Need For New Materials to Replace Cement In Construction Industry
By Saiful Bahri Kamaruddin
Pix Shahiddan Saidi
BANGI, 29 June 2012 – Scientists and architects have to find ways of using other construction materials to replace cement, especially in concrete because cement and its manufacture pollutes the atmosphere with carbon dioxide.
A materials researcher at The National University of Malaysia (UKM), Prof Dr Muhammad Fauzi Mohd Zain a lecturer with the Department of Architecture, Faculty of Engineering and Built Environment said production of Portland cement not only releases 7% of the World’s carbon dioxide, the cement industry also uses a lot of natural resources such as limestone, clay, pertroleum, coal and other substances.
Giving his inaugural lecture on Zero Cement Architecture here today, he said many historic buildings have stood for years without the use of cement.
Prof Fauzi suggested the country’s construction industry aid researchers identify suitable replacements or alternatives for Portland cement in concrete.
There were efforts before to partially replace cement in concrete with new compounds dubbed ‘supplementary cementitious materials’ (SCMs). Among the SCMs experimented with were pozzolan and rice husk ash (RHA).
Pozzolan exhibits cementitious properties when combined with calcium hydroxide. Pozzolans are commonly used as an addition to Portland cement concrete mixtures to increase the long-term strength and other properties of Portland cement concrete. Pozzolans usually contain silica dioxide and aluminium trioxide.
On its own Pozzolan is still too costly for concrete and is usually mixed with cement. RHA is basically ash from the incineration process of rice wastes, usually the shell. RHA has the physical and chemical properties of minerals. However, the process needs a lot of heat in extended times and is still too expensive and cannot completely replace Portland cement. Research on RHA is ongoing.
Prof Fauzi said various experiments on the use of the alternatives had succesfully been carried out at UKM since 1996, resulting in partially substituting cement with SCMs which produced high quality concrete. And with environmental issues becoming a major concern, research on the production of sustainable concrete and so-called green concrete had also been done.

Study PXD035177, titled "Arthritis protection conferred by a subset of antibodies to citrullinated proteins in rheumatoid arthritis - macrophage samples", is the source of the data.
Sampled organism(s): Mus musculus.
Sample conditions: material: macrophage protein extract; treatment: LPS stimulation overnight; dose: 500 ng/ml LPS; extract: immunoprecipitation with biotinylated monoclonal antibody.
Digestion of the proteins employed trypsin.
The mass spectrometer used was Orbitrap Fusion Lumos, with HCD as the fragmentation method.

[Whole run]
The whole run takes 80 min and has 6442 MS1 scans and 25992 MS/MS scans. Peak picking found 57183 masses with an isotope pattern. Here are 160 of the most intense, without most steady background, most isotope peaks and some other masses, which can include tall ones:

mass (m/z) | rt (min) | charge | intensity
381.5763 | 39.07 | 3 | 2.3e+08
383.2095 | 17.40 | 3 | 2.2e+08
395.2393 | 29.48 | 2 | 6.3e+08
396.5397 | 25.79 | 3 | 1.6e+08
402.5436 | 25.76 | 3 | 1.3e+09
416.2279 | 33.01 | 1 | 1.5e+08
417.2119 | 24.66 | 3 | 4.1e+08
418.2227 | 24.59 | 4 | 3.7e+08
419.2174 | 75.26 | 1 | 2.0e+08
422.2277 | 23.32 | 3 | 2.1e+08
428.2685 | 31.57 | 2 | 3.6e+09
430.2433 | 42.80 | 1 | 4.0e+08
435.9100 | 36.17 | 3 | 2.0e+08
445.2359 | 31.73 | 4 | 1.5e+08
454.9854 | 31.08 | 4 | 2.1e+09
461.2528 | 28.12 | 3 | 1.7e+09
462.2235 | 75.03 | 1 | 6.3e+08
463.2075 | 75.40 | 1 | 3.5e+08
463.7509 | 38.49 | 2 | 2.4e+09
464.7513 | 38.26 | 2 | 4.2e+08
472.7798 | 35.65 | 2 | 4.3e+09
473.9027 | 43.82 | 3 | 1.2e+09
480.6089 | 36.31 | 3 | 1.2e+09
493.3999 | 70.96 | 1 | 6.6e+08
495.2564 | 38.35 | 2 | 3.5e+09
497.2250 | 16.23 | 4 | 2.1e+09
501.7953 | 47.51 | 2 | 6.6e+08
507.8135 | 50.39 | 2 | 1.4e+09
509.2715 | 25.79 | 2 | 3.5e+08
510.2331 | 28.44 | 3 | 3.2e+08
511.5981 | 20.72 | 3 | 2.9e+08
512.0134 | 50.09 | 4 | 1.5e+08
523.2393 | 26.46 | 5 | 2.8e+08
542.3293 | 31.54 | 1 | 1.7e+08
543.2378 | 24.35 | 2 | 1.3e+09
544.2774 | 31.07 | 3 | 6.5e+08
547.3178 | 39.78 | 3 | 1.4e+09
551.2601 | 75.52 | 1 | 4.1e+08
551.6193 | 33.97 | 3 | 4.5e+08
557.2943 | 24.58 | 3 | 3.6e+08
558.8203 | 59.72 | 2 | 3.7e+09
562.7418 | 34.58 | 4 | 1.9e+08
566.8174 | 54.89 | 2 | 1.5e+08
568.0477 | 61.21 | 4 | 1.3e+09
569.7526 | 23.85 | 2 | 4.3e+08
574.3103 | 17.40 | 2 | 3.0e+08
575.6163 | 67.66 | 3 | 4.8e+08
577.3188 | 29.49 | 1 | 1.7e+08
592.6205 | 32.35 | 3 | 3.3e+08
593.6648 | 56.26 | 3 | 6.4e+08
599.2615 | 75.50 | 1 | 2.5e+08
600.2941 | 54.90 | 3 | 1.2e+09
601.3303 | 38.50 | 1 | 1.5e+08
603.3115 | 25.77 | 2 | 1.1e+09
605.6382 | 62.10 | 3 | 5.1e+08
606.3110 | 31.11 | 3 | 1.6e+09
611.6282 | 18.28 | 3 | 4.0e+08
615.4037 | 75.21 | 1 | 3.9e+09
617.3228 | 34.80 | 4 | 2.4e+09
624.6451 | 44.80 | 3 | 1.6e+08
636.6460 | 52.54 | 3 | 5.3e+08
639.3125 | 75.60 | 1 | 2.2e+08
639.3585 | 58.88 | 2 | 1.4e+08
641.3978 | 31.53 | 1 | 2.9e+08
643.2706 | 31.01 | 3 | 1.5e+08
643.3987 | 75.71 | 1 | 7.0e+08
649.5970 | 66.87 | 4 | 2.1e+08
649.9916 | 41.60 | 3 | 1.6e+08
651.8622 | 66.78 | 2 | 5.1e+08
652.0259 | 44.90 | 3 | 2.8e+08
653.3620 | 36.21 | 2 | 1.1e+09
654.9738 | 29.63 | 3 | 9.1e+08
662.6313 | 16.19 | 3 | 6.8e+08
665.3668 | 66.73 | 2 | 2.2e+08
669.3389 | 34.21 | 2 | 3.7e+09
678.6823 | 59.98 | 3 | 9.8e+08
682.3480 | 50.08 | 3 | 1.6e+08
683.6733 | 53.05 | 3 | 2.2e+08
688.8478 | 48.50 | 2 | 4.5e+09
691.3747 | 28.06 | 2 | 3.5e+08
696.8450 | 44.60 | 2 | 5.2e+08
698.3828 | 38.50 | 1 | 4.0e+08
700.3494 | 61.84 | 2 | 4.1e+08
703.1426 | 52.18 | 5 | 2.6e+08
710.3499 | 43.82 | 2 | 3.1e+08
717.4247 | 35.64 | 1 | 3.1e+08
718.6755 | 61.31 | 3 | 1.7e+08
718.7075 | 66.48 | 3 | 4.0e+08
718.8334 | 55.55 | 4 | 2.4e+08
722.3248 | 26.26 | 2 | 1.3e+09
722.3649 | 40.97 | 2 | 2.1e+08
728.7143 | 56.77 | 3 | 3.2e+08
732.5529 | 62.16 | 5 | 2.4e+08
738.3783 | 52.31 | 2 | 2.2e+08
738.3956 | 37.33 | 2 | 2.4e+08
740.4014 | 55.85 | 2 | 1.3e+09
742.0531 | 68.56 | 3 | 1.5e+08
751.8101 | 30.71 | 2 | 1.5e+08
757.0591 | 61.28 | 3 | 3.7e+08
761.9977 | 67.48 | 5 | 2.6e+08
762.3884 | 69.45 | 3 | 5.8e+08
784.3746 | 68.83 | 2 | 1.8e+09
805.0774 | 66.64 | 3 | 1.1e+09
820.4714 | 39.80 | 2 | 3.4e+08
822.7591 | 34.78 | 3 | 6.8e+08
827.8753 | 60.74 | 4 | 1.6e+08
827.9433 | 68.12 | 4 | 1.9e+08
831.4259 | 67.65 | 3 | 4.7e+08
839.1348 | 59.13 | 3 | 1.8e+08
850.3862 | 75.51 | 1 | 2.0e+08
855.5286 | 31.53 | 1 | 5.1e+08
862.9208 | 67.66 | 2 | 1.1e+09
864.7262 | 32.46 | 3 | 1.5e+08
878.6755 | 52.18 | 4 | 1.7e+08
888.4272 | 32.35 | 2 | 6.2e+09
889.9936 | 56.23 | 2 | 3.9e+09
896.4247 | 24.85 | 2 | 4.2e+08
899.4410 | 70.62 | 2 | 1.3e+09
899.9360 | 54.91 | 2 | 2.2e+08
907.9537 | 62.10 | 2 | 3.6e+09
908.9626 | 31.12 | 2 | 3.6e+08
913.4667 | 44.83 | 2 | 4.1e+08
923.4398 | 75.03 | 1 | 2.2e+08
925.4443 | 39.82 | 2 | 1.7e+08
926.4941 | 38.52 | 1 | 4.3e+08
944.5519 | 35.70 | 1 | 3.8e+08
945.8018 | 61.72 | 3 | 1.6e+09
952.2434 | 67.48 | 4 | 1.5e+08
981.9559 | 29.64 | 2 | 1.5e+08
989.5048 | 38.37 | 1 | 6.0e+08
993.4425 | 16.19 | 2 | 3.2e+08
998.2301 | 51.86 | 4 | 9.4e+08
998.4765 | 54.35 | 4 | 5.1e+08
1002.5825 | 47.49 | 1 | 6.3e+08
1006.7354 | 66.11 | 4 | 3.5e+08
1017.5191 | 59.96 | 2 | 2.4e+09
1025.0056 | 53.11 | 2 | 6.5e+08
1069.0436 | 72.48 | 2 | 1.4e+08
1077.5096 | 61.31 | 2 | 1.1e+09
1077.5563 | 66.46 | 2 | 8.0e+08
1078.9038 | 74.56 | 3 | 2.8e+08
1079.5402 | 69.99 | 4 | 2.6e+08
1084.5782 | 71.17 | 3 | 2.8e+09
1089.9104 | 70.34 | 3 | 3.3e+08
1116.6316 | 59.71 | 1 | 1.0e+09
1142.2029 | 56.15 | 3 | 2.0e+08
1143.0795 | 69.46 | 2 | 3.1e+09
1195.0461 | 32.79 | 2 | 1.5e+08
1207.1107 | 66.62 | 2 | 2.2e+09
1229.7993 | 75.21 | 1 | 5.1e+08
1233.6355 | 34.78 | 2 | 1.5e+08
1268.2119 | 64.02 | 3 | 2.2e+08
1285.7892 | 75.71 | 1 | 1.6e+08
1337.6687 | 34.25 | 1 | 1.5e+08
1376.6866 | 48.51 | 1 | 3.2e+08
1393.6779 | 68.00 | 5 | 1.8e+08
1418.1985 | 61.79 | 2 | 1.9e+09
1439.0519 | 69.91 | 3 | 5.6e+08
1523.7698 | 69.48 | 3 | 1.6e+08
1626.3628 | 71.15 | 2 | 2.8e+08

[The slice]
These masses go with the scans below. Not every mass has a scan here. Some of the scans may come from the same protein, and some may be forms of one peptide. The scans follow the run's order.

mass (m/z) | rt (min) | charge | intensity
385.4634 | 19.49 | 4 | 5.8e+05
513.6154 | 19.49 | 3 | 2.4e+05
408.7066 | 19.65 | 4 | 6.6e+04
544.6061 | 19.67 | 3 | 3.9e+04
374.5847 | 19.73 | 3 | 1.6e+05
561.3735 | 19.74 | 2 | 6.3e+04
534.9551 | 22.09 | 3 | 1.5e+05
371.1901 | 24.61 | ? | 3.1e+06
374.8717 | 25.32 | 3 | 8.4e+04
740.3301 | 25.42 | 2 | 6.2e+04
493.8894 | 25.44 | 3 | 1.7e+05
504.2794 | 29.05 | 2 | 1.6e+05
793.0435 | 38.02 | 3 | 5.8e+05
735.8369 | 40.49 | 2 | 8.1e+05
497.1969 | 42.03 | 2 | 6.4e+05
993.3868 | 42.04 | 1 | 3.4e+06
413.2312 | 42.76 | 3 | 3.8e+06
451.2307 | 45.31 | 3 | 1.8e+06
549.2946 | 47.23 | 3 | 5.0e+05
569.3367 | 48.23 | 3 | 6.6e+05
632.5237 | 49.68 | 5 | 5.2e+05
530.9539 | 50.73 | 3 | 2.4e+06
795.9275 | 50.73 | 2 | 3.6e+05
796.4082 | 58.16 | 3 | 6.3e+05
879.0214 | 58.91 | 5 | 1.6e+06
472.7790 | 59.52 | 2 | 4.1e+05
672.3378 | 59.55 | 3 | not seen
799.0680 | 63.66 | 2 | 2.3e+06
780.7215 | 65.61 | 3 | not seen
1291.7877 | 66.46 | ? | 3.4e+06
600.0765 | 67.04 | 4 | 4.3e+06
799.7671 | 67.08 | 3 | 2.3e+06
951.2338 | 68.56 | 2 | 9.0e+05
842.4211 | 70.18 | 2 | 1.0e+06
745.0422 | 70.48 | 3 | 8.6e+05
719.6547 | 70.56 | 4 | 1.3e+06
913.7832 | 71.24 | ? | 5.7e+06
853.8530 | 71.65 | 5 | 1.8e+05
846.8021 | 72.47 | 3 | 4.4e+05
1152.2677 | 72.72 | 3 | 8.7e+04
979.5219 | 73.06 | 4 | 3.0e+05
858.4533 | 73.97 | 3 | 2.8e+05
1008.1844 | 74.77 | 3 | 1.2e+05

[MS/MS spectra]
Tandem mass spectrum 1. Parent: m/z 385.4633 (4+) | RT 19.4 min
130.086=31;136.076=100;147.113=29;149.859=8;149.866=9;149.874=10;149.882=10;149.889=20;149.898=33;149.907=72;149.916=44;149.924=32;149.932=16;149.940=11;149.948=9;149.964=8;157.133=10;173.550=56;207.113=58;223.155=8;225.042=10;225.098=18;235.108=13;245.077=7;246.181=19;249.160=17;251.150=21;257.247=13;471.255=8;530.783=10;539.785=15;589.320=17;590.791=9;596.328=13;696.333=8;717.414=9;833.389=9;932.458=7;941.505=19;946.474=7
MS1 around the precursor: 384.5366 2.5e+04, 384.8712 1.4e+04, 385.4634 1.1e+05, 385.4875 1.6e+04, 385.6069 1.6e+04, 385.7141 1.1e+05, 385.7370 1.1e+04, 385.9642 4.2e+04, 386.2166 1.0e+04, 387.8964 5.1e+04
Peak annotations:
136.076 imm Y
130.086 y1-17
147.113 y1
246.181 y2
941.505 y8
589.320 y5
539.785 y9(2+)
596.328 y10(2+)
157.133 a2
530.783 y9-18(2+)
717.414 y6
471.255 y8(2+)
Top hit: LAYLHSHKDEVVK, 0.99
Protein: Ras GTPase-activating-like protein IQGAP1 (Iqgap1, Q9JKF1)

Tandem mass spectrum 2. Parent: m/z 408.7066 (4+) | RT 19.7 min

Studies on producing concrete with zero cement is ongoing since 2009. While it is still difficult to adopt a concept of architecture with zero cement in the near future because most of the world’s construction work is very much dependant on the use of cement, the technology and the potential to bring the concept to reality is improving, he said.
Prof Fauzi said construction designs inspired by biomimetics and artificial photosynthesis may also be applied to Zero Cement Construction.
Biomimetics or Biomimicry is the study of the structure and function of biological systems as models for the design and engineering of materials and machines. In simple term, it means copying nature to build structures, such as buildings in the shape of bee-hives or ant-hills to get the best air circulation.
Photosynthesis is the process in which plants produce starch or sugar from carbon dioxide and releasing oxygen. In man-made terms, there are some rare metals such as ruithenium which when reacting with carbon dioxide in the air, will release oxygen, thus being eco-friendly. This concept is still in the very early stage and too costly to be practical for now.
Prof Fauzi suggested UKM offer a mechanism to stimulate research across biomimetiks and artificial photosynthesis. He said to achieve this UKM has to stress on funding for scientific pioneers that is researchers working on the frontiers.
He suggested the setting up of multi diciplined research and development teams instead of merely having researchers from the same institute or faculty working together.
He said it is important for each expert in one field to give and receive inputs from researchers with different backgrounds. This makes sense because research is a multi-disciplinary affair.
Prof Fauzi is the Chairman of UKM’s Advanced Engineering Centre.
He graduated from Institute Teknologi MARA with a Diploma of Building and later went to South Korea’s Kook Min University where he graduated with a Bachelor’s Degree in Engineering. He completed his Masters at Kyushu University in Japan and later received his doctorate from the same university in 1996.